From Wikipedia, the free encyclopedia
The English-language Thai movie poster
Directed byPrachya Pinkaew
Screenplay byNapalee
Piyaros Thongdee
Joe Wannapin
Kongdej Jaturanrasamee
Story byPrachya Pinkaew
Produced byPrachya Pinkaew
Sukanya Vongsthapat
StarringTony Jaa
Petchtai Wongkamlao
Bongkoj Khongmalai
Jin Xing
Johnny Tri Nguyen
Nathan B. Jones
Lateef Crowder
Jonathan Patrick Foo
CinematographyNattawut Kittikhun
Edited byMarut Seelacharoen
Music byZomkiat Ariyachaipanich
Distributed bySahamongkol Film International (Thailand)[1]
The Weinstein Company (International)[2]
Release date
11 August 2005
Running time
110 minutes
Budget$5 million
Box office$27 million

Tom-Yum-Goong (Thai: ต้มยำกุ้ง, IPA: [tôm jam kûŋ]) is a 2005 Thai martial arts film directed by Prachya Pinkaew and stars Tony Jaa in the lead role. Pinkaew also directed Jaa's prior breakout film Ong-Bak. As with Ong-Bak, the fights were choreographed by Jaa and his mentor Panna Rittikrai.

The film was distributed as Warrior King in the United Kingdom, as The Protector in the United States, as Thai Dragon in Spain, as Revenge of the Warrior in Germany, and as Honor of the Dragon in Russia and CIS countries. In India, it was named as Haathi Mere Saathi from a name of another Bollywood film starring Rajesh Khanna.


Kham is the last of a family line of guards who once watched over the King of Thailand's war elephants. Following the tradition, Kham takes great care in raising the animals and grows up forming close relations to his elephant Por Yai and its calf Kohrn. During the Songkran festival, the animals are stolen by elephant poachers with the help from Mr. Suthep, a local MP and his son. Kham raids Mr. Suthep's house and beats up the poachers.

However, the elephants are now in the hands of Johnny, a Vietnamese gangster who runs Tom Yum Goong Otob, a Thai restaurant in Sydney, Australia. Kham arrives in Sydney and is immediately taken hostage by a wanted thief. Sydney police officers Mark, a Thai-Australian and his partner Rick corner the thief, who holds Kham at gunpoint. However, Inspector Vincent shoots the thief dead and then arrests Kham, accusing him of being another thief. In the car, Kham spots Johnny at Tom Yum Goong, where he becomes erratic and urges Mark and Rick to arrest Johnny, but to no avail. After causing the car to crash, Kham escapes and follows Johnny, who flees, forcing him to fight his henchmen.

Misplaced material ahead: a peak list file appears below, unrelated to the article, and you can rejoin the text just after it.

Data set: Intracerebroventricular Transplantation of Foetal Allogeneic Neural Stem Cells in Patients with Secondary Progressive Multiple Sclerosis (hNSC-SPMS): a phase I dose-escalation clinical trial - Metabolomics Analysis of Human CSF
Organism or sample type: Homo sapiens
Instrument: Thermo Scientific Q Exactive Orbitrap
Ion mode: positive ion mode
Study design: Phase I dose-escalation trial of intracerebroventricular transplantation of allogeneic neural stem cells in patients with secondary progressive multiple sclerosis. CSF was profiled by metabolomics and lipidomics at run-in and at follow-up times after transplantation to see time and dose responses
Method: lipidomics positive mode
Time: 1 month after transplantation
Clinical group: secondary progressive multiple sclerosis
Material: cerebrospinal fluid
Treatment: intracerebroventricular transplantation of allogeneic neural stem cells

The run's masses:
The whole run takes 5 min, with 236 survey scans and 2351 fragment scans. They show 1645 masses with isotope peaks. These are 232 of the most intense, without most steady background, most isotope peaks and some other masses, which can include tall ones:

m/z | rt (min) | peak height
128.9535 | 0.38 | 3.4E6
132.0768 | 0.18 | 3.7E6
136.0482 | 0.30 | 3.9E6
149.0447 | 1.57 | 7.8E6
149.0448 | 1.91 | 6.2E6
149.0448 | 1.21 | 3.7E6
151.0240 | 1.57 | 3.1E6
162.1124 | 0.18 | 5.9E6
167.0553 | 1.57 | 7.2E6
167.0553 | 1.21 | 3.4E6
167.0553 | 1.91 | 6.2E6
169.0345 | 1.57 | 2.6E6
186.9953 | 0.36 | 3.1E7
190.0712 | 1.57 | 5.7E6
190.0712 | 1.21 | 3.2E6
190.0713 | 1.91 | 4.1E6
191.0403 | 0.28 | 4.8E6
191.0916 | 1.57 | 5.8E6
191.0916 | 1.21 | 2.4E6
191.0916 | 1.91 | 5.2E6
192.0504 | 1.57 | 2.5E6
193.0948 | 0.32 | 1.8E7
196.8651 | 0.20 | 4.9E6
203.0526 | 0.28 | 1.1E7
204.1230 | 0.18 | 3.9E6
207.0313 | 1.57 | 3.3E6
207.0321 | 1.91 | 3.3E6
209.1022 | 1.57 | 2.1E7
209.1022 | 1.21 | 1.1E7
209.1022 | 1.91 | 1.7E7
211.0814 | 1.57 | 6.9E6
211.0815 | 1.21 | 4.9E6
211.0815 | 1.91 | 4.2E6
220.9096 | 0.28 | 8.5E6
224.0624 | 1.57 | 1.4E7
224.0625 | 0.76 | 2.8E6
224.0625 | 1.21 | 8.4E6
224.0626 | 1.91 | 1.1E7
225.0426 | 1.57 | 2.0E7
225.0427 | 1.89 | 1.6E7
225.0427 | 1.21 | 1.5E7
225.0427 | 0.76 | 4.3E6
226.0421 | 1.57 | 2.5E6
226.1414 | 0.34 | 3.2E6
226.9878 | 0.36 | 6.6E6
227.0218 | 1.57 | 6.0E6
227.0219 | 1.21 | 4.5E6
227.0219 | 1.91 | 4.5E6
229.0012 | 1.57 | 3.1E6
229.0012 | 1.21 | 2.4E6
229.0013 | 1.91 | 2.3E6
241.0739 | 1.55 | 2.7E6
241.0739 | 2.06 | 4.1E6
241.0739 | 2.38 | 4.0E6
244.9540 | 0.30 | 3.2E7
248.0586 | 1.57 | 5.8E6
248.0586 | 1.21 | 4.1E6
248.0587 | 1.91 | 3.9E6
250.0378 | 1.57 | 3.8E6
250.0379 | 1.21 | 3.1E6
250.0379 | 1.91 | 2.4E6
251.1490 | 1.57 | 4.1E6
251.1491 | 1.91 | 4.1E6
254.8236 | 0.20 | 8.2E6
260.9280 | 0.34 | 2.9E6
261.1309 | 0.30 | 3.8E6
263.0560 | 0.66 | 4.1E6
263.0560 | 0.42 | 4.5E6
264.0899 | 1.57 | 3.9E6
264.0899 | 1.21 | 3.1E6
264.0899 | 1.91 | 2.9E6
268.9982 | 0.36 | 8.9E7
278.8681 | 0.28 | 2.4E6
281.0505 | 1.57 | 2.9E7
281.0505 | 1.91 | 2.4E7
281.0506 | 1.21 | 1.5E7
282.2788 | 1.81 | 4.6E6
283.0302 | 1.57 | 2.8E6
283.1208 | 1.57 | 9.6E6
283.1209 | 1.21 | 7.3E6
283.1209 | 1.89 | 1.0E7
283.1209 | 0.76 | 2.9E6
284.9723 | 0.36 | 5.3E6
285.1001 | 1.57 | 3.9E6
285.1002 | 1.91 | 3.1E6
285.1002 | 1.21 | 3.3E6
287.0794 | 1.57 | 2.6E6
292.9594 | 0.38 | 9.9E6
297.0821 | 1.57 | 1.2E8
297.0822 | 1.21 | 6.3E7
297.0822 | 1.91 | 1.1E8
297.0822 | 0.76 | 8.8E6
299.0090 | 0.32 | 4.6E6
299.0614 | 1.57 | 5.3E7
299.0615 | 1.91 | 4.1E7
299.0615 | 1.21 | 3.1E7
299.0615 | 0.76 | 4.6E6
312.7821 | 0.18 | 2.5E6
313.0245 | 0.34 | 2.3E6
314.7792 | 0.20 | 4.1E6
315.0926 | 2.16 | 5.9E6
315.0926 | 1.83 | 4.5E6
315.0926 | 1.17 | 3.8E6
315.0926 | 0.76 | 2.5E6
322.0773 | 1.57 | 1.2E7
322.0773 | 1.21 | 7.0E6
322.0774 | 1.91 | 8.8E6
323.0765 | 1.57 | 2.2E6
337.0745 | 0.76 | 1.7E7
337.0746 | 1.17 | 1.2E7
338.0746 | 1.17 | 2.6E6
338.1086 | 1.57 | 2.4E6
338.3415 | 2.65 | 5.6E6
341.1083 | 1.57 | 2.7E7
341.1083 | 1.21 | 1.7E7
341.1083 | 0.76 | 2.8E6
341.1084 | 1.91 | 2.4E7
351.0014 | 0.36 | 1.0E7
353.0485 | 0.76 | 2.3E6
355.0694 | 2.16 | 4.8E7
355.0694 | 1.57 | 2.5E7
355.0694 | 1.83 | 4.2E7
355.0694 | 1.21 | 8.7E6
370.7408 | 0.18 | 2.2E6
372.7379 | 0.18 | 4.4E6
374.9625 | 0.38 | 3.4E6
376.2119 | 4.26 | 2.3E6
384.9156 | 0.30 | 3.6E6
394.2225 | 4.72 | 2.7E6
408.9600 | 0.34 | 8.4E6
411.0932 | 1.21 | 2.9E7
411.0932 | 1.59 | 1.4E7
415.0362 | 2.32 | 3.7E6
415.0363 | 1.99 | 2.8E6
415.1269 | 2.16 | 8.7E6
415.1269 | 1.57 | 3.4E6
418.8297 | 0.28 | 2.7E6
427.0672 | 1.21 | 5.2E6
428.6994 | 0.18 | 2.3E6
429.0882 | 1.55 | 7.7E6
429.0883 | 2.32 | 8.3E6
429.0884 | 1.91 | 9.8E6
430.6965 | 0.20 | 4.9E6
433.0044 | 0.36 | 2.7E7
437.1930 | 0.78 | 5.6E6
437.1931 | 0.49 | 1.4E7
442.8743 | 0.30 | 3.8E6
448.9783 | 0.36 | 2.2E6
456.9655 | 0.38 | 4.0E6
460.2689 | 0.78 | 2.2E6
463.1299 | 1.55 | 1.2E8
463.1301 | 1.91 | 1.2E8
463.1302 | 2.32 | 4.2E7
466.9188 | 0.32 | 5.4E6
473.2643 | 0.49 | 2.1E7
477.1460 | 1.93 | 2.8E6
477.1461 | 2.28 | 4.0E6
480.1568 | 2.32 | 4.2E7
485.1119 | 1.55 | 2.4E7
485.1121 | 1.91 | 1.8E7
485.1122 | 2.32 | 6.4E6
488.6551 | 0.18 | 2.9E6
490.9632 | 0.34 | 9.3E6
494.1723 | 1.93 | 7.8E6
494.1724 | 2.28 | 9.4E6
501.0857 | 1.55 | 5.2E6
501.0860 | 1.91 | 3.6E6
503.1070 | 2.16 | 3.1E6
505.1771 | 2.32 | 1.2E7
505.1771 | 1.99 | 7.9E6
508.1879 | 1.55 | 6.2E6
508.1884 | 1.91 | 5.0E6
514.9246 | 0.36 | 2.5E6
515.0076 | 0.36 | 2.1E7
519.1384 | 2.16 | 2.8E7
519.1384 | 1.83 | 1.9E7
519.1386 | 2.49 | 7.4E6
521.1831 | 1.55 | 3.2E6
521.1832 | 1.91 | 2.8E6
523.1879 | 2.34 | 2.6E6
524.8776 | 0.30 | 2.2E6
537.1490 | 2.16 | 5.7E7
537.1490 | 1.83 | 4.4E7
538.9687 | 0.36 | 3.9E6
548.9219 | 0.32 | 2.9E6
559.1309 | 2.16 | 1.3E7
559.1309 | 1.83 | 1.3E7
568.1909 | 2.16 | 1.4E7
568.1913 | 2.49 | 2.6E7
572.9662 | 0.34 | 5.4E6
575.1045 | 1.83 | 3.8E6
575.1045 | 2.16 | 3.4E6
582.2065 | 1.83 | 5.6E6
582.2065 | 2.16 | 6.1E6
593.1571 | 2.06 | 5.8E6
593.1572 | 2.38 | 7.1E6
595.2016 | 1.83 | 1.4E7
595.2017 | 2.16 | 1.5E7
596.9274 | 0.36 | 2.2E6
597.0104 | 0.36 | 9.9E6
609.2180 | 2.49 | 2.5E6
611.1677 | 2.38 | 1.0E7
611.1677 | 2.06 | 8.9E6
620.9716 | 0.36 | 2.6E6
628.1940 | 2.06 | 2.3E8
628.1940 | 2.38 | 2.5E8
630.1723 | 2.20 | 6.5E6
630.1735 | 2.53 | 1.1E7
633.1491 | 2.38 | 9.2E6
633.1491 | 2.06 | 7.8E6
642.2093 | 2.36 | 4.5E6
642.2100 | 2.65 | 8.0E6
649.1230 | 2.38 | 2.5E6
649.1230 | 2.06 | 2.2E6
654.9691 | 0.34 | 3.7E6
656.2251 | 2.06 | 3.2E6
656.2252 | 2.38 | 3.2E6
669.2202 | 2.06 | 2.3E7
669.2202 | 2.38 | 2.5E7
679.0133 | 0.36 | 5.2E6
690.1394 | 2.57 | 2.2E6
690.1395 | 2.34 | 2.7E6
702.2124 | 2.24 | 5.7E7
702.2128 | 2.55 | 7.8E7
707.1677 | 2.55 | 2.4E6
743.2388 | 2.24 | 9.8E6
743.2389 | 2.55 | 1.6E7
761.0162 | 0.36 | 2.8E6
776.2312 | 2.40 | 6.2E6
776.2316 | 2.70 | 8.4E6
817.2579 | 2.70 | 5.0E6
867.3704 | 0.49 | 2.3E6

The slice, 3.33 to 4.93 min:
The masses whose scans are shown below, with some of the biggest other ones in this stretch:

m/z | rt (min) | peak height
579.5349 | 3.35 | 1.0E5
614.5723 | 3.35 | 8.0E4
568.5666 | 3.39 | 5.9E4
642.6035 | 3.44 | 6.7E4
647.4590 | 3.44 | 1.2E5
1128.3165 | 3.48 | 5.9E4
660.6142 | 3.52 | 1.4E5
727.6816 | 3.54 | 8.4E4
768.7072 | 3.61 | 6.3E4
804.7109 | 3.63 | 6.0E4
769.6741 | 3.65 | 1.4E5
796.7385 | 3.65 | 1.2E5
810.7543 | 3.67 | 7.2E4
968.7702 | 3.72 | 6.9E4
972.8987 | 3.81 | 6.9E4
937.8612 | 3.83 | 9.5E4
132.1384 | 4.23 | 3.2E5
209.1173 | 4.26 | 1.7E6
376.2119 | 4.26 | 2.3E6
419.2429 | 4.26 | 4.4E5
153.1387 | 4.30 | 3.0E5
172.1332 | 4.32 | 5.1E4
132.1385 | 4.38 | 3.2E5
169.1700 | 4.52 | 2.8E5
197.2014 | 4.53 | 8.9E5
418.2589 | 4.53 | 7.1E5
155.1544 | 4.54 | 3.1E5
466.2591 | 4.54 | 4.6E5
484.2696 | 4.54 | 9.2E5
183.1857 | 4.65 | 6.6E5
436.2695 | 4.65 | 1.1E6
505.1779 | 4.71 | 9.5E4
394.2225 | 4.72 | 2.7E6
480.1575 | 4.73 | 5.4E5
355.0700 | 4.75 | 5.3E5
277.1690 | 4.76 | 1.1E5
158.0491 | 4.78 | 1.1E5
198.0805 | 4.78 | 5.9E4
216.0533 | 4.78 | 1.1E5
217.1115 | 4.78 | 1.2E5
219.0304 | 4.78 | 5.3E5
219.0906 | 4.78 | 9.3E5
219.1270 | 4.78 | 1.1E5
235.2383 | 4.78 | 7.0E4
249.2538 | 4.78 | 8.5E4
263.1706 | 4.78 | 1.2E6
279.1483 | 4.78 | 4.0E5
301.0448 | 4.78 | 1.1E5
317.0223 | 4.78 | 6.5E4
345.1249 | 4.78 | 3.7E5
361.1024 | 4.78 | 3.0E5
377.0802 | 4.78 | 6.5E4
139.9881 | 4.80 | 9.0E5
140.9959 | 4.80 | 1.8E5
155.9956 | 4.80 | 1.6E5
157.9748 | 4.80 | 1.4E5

Kham coerces a henchman to lead him to Johnny's hideout, interrupting a drug deal. Outraged, Johnny summons extreme sports enthusiasts to fight Kham. After defeating the thugs, Kham is exhausted and falls asleep in an alley. Pla, a prostitute that Kham met while confronting Johnny, brings him to her apartment. Mark and Rick are taken off the case and reassigned to provide security for the police commissioner's meeting with Mr. Sim. In that meeting, Pla acts as a hostess girl and dancer to the two men. Mr. Sim and police commissioner are murdered by someone hired by Vincent. However, the murder is caught on the commissioner's camera.

Vincent kills Rick and puts the blame on Mark, who is later captured. With Pla's help, Kham enters Tom Yum Goong Otob, where he fights his way into the VIP area and reaches the dining hall at the top. In the protection of his men, Johnny taunts Kham with Kohrn's bell. Enraged, Kham beats up his opponents and enters the storage area, where it contains various exotic animals ready to be butchered and eaten. Kham finds and frees Mark and Kohrn, escaping minutes before the police arrive. Vincent initiates a search for Kham and Mark, who are hiding at a Buddhist monastery. Soon after their departure, the monastery is set on fire by Vincent and his men.